Is celebrating enough?
The sudden spurt of celebrations performed as a token gesture for women do not make a great impact on the real situations that women face everyday of their lives Aruna Ravikumar A casual mention by a friend about the word eve teasing being in use only in India and Bangladesh set me thinking. Shocking but true this is a euphemism used only in India and sometimes Bangladesh for public harassment or molestation of women by men with the use of "Eve" being a reference to the biblical Eve. This word it is felt implies that the woman is in some way responsible for the behavior of the perpetrators of the act as seen from the temptress nature of eve from its semantic roots. Why this sudden focus on the word you may wonder? We Indians are celebrating various days set aside for mothers, fathers, grandfathers, women and what not, with gusto along with the innumerable festivals that we already have. I think it is apt to set our minds thinking on the eve (as in occasion) of women's day and stop using this word which subtly places responsibility on the woman as a "tease". The "she asked for it" attitude reinforced at every step starting from school education to various heroic deeds at establishing male victory in our movies which unfortunately are the main source of inspiration for our youth need to be dealt with in a firm manner. Overcoming bias has been the main challenge for women across both urban and rural backgrounds and despite figures and statements empowerment remains a mirage for most women. It is clearly, women from the rich, elite and politically well connected families who are totally or partially empowered. While celebrating various days for women as a token gesture it has to be remembered that the sudden spurt of celebrations performed as a token gesture do not make a great impact on the real situations that women face every day of their lives. The real control behind many women Sarpanches and key portfolios that are allocated in the name of "reserved for women" categories are really their husbands or members of the male clan. No wonder the women who made it into politics on their own struggle and clearly play a significant role are all single brooking no interference whatsoever from partners. Coming back to the issue of attitudes towards women at the work place I still recall with horror the often ungracious remarks of a colleague who had an inflated ego when it came to news coverage as he felt all the hard core news belonged to the male domain. Whenever the women covering political news, came up with a difficult political interview he would attribute it to the fact that men could not say no to a woman's feminine charm which made things easy for us. On occasions where we lost out he would come up with a nasty remark "You should be covering paintings, rangoli competitions and cookery shows". A gentle reminder that all those representatives of masculinity, had ultimately to stand before the high command (feminine power) with folded hands he would be barely acknowledged with unconcealed disdain. The poor man's bias was obvious when he packed me off to a distant place and he was at a point which was the helm of activity in the capital during our very first live election result coverage in a channel. In the last minute there was some technical problem and it was the district live that came first! Anyway, he is not alone as there are so many like him in every profession. Unless the projection of women as inferior beings drawing admiration only for their physical charms is removed through proper education and communication and a healthy respect inculcated for them as equals, the harassment, torture, crime and subjugation of women will continue unabated. If you are celebrating a day for women let it be one where unhealthy attitudes are dropped and a new outlook is cultivated. That is the eve to watch out for!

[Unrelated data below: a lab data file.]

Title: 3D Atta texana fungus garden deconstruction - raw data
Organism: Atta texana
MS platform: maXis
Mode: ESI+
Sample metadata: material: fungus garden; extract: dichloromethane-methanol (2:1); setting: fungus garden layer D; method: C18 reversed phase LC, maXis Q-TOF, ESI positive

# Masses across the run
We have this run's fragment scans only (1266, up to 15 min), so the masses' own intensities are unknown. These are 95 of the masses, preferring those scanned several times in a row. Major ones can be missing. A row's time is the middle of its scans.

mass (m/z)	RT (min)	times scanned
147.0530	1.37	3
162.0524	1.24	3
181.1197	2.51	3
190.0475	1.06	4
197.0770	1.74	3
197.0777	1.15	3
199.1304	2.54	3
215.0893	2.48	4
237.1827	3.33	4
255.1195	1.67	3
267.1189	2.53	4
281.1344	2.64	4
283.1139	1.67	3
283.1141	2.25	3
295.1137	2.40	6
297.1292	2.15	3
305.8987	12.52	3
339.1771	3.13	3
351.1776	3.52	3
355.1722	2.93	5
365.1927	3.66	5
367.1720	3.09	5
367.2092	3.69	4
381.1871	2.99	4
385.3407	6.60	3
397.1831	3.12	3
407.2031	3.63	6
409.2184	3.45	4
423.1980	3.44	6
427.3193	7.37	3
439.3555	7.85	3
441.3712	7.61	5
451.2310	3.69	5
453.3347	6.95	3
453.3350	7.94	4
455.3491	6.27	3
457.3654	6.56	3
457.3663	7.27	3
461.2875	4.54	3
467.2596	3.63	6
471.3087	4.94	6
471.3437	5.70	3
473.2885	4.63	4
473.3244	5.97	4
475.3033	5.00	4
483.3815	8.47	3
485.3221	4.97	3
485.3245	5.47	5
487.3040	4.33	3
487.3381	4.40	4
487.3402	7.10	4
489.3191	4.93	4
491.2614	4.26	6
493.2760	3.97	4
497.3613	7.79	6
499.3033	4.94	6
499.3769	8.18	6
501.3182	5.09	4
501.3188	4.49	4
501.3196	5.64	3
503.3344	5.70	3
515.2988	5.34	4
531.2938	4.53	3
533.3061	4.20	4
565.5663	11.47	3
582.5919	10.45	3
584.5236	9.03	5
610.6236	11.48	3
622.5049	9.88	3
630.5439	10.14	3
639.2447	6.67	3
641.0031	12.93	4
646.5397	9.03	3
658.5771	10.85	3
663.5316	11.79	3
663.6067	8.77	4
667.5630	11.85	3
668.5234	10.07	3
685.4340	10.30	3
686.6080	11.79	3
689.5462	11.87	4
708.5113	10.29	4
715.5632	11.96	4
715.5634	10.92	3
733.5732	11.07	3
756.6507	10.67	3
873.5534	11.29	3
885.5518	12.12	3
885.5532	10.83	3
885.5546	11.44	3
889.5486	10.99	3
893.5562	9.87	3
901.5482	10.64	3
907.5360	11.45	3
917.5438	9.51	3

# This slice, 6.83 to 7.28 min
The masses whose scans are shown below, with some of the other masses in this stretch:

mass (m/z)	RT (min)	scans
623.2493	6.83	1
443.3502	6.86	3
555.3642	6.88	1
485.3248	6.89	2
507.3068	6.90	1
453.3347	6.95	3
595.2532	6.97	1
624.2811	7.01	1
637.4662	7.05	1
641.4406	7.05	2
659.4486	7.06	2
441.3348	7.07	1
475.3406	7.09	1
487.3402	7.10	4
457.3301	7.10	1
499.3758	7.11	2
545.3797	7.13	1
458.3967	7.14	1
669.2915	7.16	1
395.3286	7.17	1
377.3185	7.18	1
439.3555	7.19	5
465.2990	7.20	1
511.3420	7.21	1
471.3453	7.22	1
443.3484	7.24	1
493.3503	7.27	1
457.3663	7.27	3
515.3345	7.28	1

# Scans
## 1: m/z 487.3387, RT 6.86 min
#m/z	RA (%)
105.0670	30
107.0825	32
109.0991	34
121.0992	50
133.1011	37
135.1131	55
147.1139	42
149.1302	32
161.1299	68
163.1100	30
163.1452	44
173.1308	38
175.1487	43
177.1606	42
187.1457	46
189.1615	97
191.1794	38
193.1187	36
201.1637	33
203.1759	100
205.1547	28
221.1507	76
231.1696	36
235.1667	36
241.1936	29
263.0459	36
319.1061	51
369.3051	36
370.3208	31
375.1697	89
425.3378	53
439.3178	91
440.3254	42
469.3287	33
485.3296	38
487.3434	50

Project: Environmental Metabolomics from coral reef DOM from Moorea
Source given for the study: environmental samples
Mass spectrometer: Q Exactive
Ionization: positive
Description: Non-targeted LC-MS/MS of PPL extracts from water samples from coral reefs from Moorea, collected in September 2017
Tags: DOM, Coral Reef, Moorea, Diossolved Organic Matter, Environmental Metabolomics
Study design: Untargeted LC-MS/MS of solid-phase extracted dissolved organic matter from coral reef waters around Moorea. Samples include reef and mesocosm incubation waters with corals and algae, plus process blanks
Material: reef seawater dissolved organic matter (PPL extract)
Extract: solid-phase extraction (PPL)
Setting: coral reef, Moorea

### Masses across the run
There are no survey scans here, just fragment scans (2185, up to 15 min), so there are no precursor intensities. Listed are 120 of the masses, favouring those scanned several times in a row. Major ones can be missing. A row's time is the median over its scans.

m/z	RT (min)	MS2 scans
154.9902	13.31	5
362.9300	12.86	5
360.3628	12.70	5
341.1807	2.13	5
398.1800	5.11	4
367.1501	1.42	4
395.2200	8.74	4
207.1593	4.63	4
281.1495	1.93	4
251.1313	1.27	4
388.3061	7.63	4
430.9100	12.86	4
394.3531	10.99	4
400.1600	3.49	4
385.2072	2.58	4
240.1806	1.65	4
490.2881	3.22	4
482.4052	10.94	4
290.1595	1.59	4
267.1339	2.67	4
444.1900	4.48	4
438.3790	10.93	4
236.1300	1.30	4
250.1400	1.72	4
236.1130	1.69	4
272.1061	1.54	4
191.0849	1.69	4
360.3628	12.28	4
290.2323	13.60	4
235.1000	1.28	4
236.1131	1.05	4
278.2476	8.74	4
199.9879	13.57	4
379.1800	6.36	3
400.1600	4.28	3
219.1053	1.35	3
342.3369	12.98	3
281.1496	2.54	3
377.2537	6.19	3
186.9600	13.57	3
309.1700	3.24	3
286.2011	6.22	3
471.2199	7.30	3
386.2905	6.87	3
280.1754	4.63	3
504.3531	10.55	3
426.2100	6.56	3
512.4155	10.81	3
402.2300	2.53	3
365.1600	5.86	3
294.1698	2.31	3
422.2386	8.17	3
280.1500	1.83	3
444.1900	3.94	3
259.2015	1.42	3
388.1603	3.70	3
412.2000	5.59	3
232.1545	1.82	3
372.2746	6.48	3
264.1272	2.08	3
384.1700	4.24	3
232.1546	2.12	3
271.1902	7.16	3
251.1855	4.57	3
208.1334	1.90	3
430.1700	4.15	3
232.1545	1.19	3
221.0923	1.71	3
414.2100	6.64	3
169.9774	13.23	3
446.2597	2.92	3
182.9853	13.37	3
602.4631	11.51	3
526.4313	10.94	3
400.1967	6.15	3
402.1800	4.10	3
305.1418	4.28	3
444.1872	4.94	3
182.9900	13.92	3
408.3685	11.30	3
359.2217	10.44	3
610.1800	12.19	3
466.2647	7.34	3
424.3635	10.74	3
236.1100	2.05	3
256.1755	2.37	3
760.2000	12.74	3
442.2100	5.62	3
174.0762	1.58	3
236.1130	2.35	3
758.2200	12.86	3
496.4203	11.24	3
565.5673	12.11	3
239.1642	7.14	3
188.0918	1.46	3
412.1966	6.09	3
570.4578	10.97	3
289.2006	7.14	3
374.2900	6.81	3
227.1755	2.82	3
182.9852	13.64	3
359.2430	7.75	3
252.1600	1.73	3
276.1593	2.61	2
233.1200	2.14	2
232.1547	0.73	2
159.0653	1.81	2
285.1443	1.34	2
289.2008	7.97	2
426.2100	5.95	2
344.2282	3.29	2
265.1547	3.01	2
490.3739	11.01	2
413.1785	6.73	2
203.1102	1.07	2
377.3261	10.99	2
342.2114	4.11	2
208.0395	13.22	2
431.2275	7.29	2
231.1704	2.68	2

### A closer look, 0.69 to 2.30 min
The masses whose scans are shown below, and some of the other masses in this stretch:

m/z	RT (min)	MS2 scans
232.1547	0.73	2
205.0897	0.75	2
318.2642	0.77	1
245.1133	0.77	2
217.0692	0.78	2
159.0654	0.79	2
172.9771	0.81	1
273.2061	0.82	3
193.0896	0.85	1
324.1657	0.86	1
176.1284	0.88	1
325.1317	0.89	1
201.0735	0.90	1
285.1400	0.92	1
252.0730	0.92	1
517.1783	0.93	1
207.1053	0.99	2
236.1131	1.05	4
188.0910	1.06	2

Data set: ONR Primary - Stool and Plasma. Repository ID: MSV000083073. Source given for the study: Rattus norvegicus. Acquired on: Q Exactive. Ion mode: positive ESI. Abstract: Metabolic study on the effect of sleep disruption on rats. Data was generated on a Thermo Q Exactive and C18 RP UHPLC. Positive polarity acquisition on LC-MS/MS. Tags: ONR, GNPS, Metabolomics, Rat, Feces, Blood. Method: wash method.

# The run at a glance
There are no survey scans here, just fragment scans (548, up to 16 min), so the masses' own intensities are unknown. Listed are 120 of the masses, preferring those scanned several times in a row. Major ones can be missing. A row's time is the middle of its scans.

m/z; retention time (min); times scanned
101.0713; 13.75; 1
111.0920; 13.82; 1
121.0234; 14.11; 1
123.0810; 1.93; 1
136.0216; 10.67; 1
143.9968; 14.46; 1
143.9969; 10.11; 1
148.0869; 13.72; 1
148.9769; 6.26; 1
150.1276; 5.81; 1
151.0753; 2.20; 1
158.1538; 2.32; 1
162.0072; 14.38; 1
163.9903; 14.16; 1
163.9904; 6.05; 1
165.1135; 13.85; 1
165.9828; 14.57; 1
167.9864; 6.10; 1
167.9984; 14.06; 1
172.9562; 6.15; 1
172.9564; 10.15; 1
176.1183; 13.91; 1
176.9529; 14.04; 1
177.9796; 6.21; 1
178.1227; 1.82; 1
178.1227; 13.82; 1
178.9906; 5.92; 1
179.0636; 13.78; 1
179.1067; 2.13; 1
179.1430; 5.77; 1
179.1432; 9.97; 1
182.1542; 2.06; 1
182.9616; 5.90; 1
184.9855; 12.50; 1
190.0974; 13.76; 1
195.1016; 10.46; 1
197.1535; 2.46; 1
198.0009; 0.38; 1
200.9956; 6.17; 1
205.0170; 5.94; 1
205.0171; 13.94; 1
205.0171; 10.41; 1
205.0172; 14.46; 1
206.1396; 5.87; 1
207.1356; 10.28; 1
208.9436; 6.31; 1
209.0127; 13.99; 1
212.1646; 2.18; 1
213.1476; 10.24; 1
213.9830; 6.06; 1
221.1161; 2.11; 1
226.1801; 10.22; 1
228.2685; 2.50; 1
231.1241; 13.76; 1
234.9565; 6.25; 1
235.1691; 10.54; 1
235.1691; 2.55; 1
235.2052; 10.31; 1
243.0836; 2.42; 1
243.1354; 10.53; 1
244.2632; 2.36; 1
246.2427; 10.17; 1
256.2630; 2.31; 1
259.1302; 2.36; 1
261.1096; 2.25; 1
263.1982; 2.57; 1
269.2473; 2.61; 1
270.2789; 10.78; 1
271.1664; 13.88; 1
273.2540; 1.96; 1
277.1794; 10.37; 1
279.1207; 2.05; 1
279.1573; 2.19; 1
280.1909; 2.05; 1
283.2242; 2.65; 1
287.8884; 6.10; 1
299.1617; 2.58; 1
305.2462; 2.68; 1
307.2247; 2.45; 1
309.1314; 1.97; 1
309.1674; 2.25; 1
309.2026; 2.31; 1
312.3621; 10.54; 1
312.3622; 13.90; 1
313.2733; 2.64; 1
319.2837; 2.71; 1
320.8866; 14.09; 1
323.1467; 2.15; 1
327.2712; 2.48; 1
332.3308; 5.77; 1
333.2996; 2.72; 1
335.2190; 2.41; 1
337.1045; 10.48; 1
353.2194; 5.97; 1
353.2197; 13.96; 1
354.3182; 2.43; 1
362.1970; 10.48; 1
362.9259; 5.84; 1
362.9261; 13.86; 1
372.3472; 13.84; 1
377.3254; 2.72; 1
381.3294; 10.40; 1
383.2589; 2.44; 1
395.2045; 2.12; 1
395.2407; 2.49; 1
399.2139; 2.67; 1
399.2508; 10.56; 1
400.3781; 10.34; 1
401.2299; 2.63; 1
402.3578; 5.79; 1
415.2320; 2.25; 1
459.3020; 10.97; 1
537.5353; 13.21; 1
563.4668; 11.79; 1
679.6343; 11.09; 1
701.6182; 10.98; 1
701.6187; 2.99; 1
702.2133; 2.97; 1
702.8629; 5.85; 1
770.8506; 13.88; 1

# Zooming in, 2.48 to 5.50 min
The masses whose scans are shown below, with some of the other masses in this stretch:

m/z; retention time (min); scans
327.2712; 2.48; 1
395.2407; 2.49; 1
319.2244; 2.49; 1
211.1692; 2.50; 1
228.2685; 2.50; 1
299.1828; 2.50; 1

26 Jan 2020 6:22 AM GMT